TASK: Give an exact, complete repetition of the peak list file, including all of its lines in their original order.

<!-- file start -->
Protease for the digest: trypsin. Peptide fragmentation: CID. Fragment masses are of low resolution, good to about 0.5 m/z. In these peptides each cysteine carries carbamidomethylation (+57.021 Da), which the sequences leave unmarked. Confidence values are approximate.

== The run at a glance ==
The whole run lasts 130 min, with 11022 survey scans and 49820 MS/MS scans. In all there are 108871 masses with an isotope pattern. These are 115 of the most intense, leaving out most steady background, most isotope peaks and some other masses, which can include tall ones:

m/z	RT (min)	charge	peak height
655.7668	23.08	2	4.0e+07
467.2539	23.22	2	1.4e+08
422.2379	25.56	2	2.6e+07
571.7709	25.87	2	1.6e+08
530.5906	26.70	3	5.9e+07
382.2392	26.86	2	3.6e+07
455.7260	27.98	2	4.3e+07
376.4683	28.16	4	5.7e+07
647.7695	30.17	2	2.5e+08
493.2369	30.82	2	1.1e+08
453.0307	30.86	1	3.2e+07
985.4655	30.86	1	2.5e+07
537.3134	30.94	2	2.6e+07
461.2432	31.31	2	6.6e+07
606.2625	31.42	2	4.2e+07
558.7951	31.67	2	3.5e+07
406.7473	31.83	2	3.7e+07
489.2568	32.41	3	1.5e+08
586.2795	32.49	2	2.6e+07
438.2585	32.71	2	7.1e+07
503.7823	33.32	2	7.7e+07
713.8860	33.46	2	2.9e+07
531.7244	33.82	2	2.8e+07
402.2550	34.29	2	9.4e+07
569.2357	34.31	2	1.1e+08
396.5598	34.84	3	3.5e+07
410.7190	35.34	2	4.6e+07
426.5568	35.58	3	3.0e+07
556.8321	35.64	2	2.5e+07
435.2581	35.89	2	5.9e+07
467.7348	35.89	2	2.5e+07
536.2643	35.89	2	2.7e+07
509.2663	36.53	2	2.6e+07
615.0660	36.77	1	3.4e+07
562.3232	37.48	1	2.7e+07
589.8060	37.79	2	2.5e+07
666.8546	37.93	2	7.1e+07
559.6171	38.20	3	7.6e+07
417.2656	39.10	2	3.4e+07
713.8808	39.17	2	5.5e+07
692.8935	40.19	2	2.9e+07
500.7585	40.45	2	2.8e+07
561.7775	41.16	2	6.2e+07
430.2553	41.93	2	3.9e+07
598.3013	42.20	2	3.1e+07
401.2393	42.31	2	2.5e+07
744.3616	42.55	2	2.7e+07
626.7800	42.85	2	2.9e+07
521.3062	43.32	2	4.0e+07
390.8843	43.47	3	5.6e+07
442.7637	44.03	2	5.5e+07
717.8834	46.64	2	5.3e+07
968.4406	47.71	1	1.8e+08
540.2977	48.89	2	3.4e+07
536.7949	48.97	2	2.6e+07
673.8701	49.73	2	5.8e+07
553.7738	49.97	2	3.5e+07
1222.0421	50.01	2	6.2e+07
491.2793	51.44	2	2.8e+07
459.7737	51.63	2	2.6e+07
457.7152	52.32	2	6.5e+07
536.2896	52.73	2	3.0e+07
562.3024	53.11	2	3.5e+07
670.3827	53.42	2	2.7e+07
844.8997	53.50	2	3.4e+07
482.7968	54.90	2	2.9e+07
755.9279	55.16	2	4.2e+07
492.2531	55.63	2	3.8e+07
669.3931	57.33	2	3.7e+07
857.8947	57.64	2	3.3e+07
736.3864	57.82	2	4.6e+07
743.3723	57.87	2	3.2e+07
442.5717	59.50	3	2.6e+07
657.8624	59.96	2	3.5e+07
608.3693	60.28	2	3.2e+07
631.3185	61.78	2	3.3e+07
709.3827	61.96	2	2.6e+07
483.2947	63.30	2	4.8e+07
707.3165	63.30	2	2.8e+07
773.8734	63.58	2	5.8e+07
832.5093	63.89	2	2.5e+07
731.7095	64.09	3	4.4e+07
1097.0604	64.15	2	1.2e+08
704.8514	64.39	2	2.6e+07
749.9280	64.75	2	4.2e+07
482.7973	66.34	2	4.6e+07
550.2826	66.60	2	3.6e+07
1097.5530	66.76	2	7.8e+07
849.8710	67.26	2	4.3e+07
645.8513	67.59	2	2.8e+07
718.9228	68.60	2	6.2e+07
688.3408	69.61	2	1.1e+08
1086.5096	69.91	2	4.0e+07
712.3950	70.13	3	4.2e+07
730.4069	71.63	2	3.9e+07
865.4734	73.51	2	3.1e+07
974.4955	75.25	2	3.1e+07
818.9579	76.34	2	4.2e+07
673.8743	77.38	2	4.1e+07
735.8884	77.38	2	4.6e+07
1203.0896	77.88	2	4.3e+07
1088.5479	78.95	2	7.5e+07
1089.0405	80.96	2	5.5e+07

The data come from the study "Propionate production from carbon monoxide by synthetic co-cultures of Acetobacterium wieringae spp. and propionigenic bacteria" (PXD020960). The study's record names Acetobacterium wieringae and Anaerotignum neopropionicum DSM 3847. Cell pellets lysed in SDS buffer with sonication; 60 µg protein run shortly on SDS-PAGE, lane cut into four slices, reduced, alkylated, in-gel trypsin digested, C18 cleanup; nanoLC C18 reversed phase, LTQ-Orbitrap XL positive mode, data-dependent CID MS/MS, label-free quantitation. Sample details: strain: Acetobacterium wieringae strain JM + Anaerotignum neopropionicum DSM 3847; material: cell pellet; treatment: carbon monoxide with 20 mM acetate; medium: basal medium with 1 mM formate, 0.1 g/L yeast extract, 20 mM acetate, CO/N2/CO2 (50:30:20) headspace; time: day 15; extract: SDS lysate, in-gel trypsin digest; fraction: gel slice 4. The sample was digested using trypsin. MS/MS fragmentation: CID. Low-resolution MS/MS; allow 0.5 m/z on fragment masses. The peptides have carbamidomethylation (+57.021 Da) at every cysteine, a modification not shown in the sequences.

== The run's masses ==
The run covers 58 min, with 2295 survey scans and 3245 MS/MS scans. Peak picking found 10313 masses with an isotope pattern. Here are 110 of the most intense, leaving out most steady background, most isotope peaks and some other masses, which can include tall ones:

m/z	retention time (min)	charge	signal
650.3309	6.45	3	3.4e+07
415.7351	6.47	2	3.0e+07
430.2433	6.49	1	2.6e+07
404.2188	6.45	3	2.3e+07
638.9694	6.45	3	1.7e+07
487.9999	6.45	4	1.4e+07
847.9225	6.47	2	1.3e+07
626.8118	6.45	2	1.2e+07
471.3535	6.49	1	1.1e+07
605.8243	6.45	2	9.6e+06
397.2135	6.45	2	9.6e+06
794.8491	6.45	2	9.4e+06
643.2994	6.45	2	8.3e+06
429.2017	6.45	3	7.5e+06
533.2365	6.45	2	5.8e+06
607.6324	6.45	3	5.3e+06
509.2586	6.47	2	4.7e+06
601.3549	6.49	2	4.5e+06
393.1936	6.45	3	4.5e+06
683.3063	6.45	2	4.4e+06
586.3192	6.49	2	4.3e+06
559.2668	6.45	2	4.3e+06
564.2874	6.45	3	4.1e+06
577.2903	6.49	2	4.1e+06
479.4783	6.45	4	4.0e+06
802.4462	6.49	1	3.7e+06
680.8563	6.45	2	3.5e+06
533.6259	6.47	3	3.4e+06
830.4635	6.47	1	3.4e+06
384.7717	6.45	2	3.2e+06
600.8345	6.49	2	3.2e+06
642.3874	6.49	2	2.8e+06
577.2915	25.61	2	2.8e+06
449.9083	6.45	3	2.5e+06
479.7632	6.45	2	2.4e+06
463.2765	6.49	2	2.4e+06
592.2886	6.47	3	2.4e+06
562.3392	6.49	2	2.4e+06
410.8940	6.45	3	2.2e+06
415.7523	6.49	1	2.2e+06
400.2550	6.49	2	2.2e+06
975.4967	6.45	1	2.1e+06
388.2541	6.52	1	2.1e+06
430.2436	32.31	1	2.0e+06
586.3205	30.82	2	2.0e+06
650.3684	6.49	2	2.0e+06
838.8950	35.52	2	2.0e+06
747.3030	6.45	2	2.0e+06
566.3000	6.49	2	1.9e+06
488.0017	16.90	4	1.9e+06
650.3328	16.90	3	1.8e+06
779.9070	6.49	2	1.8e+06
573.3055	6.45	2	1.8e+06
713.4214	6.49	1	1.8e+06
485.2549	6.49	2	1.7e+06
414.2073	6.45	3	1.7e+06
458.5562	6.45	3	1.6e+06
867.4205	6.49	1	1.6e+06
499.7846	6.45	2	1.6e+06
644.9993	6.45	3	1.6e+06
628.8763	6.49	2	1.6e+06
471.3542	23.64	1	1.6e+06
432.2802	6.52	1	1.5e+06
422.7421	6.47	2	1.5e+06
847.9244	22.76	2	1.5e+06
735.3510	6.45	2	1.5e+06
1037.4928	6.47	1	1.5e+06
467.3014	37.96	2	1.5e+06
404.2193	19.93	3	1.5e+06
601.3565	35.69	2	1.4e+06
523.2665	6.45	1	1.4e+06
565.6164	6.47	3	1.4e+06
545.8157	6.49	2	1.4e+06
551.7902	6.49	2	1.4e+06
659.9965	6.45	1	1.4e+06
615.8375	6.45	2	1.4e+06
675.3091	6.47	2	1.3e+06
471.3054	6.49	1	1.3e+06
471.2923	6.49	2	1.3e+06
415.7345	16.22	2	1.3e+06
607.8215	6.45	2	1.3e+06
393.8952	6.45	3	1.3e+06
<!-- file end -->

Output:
Protease for the digest: trypsin. Peptide fragmentation: CID. Fragment masses are of low resolution, good to about 0.5 m/z. In these peptides each cysteine carries carbamidomethylation (+57.021 Da), which the sequences leave unmarked. Confidence values are approximate.

== The run at a glance ==
The whole run lasts 130 min, with 11022 survey scans and 49820 MS/MS scans. In all there are 108871 masses with an isotope pattern. These are 115 of the most intense, leaving out most steady background, most isotope peaks and some other masses, which can include tall ones:

m/z	RT (min)	charge	peak height
655.7668	23.08	2	4.0e+07
467.2539	23.22	2	1.4e+08
422.2379	25.56	2	2.6e+07
571.7709	25.87	2	1.6e+08
530.5906	26.70	3	5.9e+07
382.2392	26.86	2	3.6e+07
455.7260	27.98	2	4.3e+07
376.4683	28.16	4	5.7e+07
647.7695	30.17	2	2.5e+08
493.2369	30.82	2	1.1e+08
453.0307	30.86	1	3.2e+07
985.4655	30.86	1	2.5e+07
537.3134	30.94	2	2.6e+07
461.2432	31.31	2	6.6e+07
606.2625	31.42	2	4.2e+07
558.7951	31.67	2	3.5e+07
406.7473	31.83	2	3.7e+07
489.2568	32.41	3	1.5e+08
586.2795	32.49	2	2.6e+07
438.2585	32.71	2	7.1e+07
503.7823	33.32	2	7.7e+07
713.8860	33.46	2	2.9e+07
531.7244	33.82	2	2.8e+07
402.2550	34.29	2	9.4e+07
569.2357	34.31	2	1.1e+08
396.5598	34.84	3	3.5e+07
410.7190	35.34	2	4.6e+07
426.5568	35.58	3	3.0e+07
556.8321	35.64	2	2.5e+07
435.2581	35.89	2	5.9e+07
467.7348	35.89	2	2.5e+07
536.2643	35.89	2	2.7e+07
509.2663	36.53	2	2.6e+07
615.0660	36.77	1	3.4e+07
562.3232	37.48	1	2.7e+07
589.8060	37.79	2	2.5e+07
666.8546	37.93	2	7.1e+07
559.6171	38.20	3	7.6e+07
417.2656	39.10	2	3.4e+07
713.8808	39.17	2	5.5e+07
692.8935	40.19	2	2.9e+07
500.7585	40.45	2	2.8e+07
561.7775	41.16	2	6.2e+07
430.2553	41.93	2	3.9e+07
598.3013	42.20	2	3.1e+07
401.2393	42.31	2	2.5e+07
744.3616	42.55	2	2.7e+07
626.7800	42.85	2	2.9e+07
521.3062	43.32	2	4.0e+07
390.8843	43.47	3	5.6e+07
442.7637	44.03	2	5.5e+07
717.8834	46.64	2	5.3e+07
968.4406	47.71	1	1.8e+08
540.2977	48.89	2	3.4e+07
536.7949	48.97	2	2.6e+07
673.8701	49.73	2	5.8e+07
553.7738	49.97	2	3.5e+07
1222.0421	50.01	2	6.2e+07
491.2793	51.44	2	2.8e+07
459.7737	51.63	2	2.6e+07
457.7152	52.32	2	6.5e+07
536.2896	52.73	2	3.0e+07
562.3024	53.11	2	3.5e+07
670.3827	53.42	2	2.7e+07
844.8997	53.50	2	3.4e+07
482.7968	54.90	2	2.9e+07
755.9279	55.16	2	4.2e+07
492.2531	55.63	2	3.8e+07
669.3931	57.33	2	3.7e+07
857.8947	57.64	2	3.3e+07
736.3864	57.82	2	4.6e+07
743.3723	57.87	2	3.2e+07
442.5717	59.50	3	2.6e+07
657.8624	59.96	2	3.5e+07
608.3693	60.28	2	3.2e+07
631.3185	61.78	2	3.3e+07
709.3827	61.96	2	2.6e+07
483.2947	63.30	2	4.8e+07
707.3165	63.30	2	2.8e+07
773.8734	63.58	2	5.8e+07
832.5093	63.89	2	2.5e+07
731.7095	64.09	3	4.4e+07
1097.0604	64.15	2	1.2e+08
704.8514	64.39	2	2.6e+07
749.9280	64.75	2	4.2e+07
482.7973	66.34	2	4.6e+07
550.2826	66.60	2	3.6e+07
1097.5530	66.76	2	7.8e+07
849.8710	67.26	2	4.3e+07
645.8513	67.59	2	2.8e+07
718.9228	68.60	2	6.2e+07
688.3408	69.61	2	1.1e+08
1086.5096	69.91	2	4.0e+07
712.3950	70.13	3	4.2e+07
730.4069	71.63	2	3.9e+07
865.4734	73.51	2	3.1e+07
974.4955	75.25	2	3.1e+07
818.9579	76.34	2	4.2e+07
673.8743	77.38	2	4.1e+07
735.8884	77.38	2	4.6e+07
1203.0896	77.88	2	4.3e+07
1088.5479	78.95	2	7.5e+07
1089.0405	80.96	2	5.5e+07

The data come from the study "Propionate production from carbon monoxide by synthetic co-cultures of Acetobacterium wieringae spp. and propionigenic bacteria" (PXD020960). The study's record names Acetobacterium wieringae and Anaerotignum neopropionicum DSM 3847. Cell pellets lysed in SDS buffer with sonication; 60 µg protein run shortly on SDS-PAGE, lane cut into four slices, reduced, alkylated, in-gel trypsin digested, C18 cleanup; nanoLC C18 reversed phase, LTQ-Orbitrap XL positive mode, data-dependent CID MS/MS, label-free quantitation. Sample details: strain: Acetobacterium wieringae strain JM + Anaerotignum neopropionicum DSM 3847; material: cell pellet; treatment: carbon monoxide with 20 mM acetate; medium: basal medium with 1 mM formate, 0.1 g/L yeast extract, 20 mM acetate, CO/N2/CO2 (50:30:20) headspace; time: day 15; extract: SDS lysate, in-gel trypsin digest; fraction: gel slice 4. The sample was digested using trypsin. MS/MS fragmentation: CID. Low-resolution MS/MS; allow 0.5 m/z on fragment masses. The peptides have carbamidomethylation (+57.021 Da) at every cysteine, a modification not shown in the sequences.

== The run's masses ==
The run covers 58 min, with 2295 survey scans and 3245 MS/MS scans. Peak picking found 10313 masses with an isotope pattern. Here are 110 of the most intense, leaving out most steady background, most isotope peaks and some other masses, which can include tall ones:

m/z	retention time (min)	charge	signal
650.3309	6.45	3	3.4e+07
415.7351	6.47	2	3.0e+07
430.2433	6.49	1	2.6e+07
404.2188	6.45	3	2.3e+07
638.9694	6.45	3	1.7e+07
487.9999	6.45	4	1.4e+07
847.9225	6.47	2	1.3e+07
626.8118	6.45	2	1.2e+07
471.3535	6.49	1	1.1e+07
605.8243	6.45	2	9.6e+06
397.2135	6.45	2	9.6e+06
794.8491	6.45	2	9.4e+06
643.2994	6.45	2	8.3e+06
429.2017	6.45	3	7.5e+06
533.2365	6.45	2	5.8e+06
607.6324	6.45	3	5.3e+06
509.2586	6.47	2	4.7e+06
601.3549	6.49	2	4.5e+06
393.1936	6.45	3	4.5e+06
683.3063	6.45	2	4.4e+06
586.3192	6.49	2	4.3e+06
559.2668	6.45	2	4.3e+06
564.2874	6.45	3	4.1e+06
577.2903	6.49	2	4.1e+06
479.4783	6.45	4	4.0e+06
802.4462	6.49	1	3.7e+06
680.8563	6.45	2	3.5e+06
533.6259	6.47	3	3.4e+06
830.4635	6.47	1	3.4e+06
384.7717	6.45	2	3.2e+06
600.8345	6.49	2	3.2e+06
642.3874	6.49	2	2.8e+06
577.2915	25.61	2	2.8e+06
449.9083	6.45	3	2.5e+06
479.7632	6.45	2	2.4e+06
463.2765	6.49	2	2.4e+06
592.2886	6.47	3	2.4e+06
562.3392	6.49	2	2.4e+06
410.8940	6.45	3	2.2e+06
415.7523	6.49	1	2.2e+06
400.2550	6.49	2	2.2e+06
975.4967	6.45	1	2.1e+06
388.2541	6.52	1	2.1e+06
430.2436	32.31	1	2.0e+06
586.3205	30.82	2	2.0e+06
650.3684	6.49	2	2.0e+06
838.8950	35.52	2	2.0e+06
747.3030	6.45	2	2.0e+06
566.3000	6.49	2	1.9e+06
488.0017	16.90	4	1.9e+06
650.3328	16.90	3	1.8e+06
779.9070	6.49	2	1.8e+06
573.3055	6.45	2	1.8e+06
713.4214	6.49	1	1.8e+06
485.2549	6.49	2	1.7e+06
414.2073	6.45	3	1.7e+06
458.5562	6.45	3	1.6e+06
867.4205	6.49	1	1.6e+06
499.7846	6.45	2	1.6e+06
644.9993	6.45	3	1.6e+06
628.8763	6.49	2	1.6e+06
471.3542	23.64	1	1.6e+06
432.2802	6.52	1	1.5e+06
422.7421	6.47	2	1.5e+06
847.9244	22.76	2	1.5e+06
735.3510	6.45	2	1.5e+06
1037.4928	6.47	1	1.5e+06
467.3014	37.96	2	1.5e+06
404.2193	19.93	3	1.5e+06
601.3565	35.69	2	1.4e+06
523.2665	6.45	1	1.4e+06
565.6164	6.47	3	1.4e+06
545.8157	6.49	2	1.4e+06
551.7902	6.49	2	1.4e+06
659.9965	6.45	1	1.4e+06
615.8375	6.45	2	1.4e+06
675.3091	6.47	2	1.3e+06
471.3054	6.49	1	1.3e+06
471.2923	6.49	2	1.3e+06
415.7345	16.22	2	1.3e+06
607.8215	6.45	2	1.3e+06
393.8952	6.45	3	1.3e+06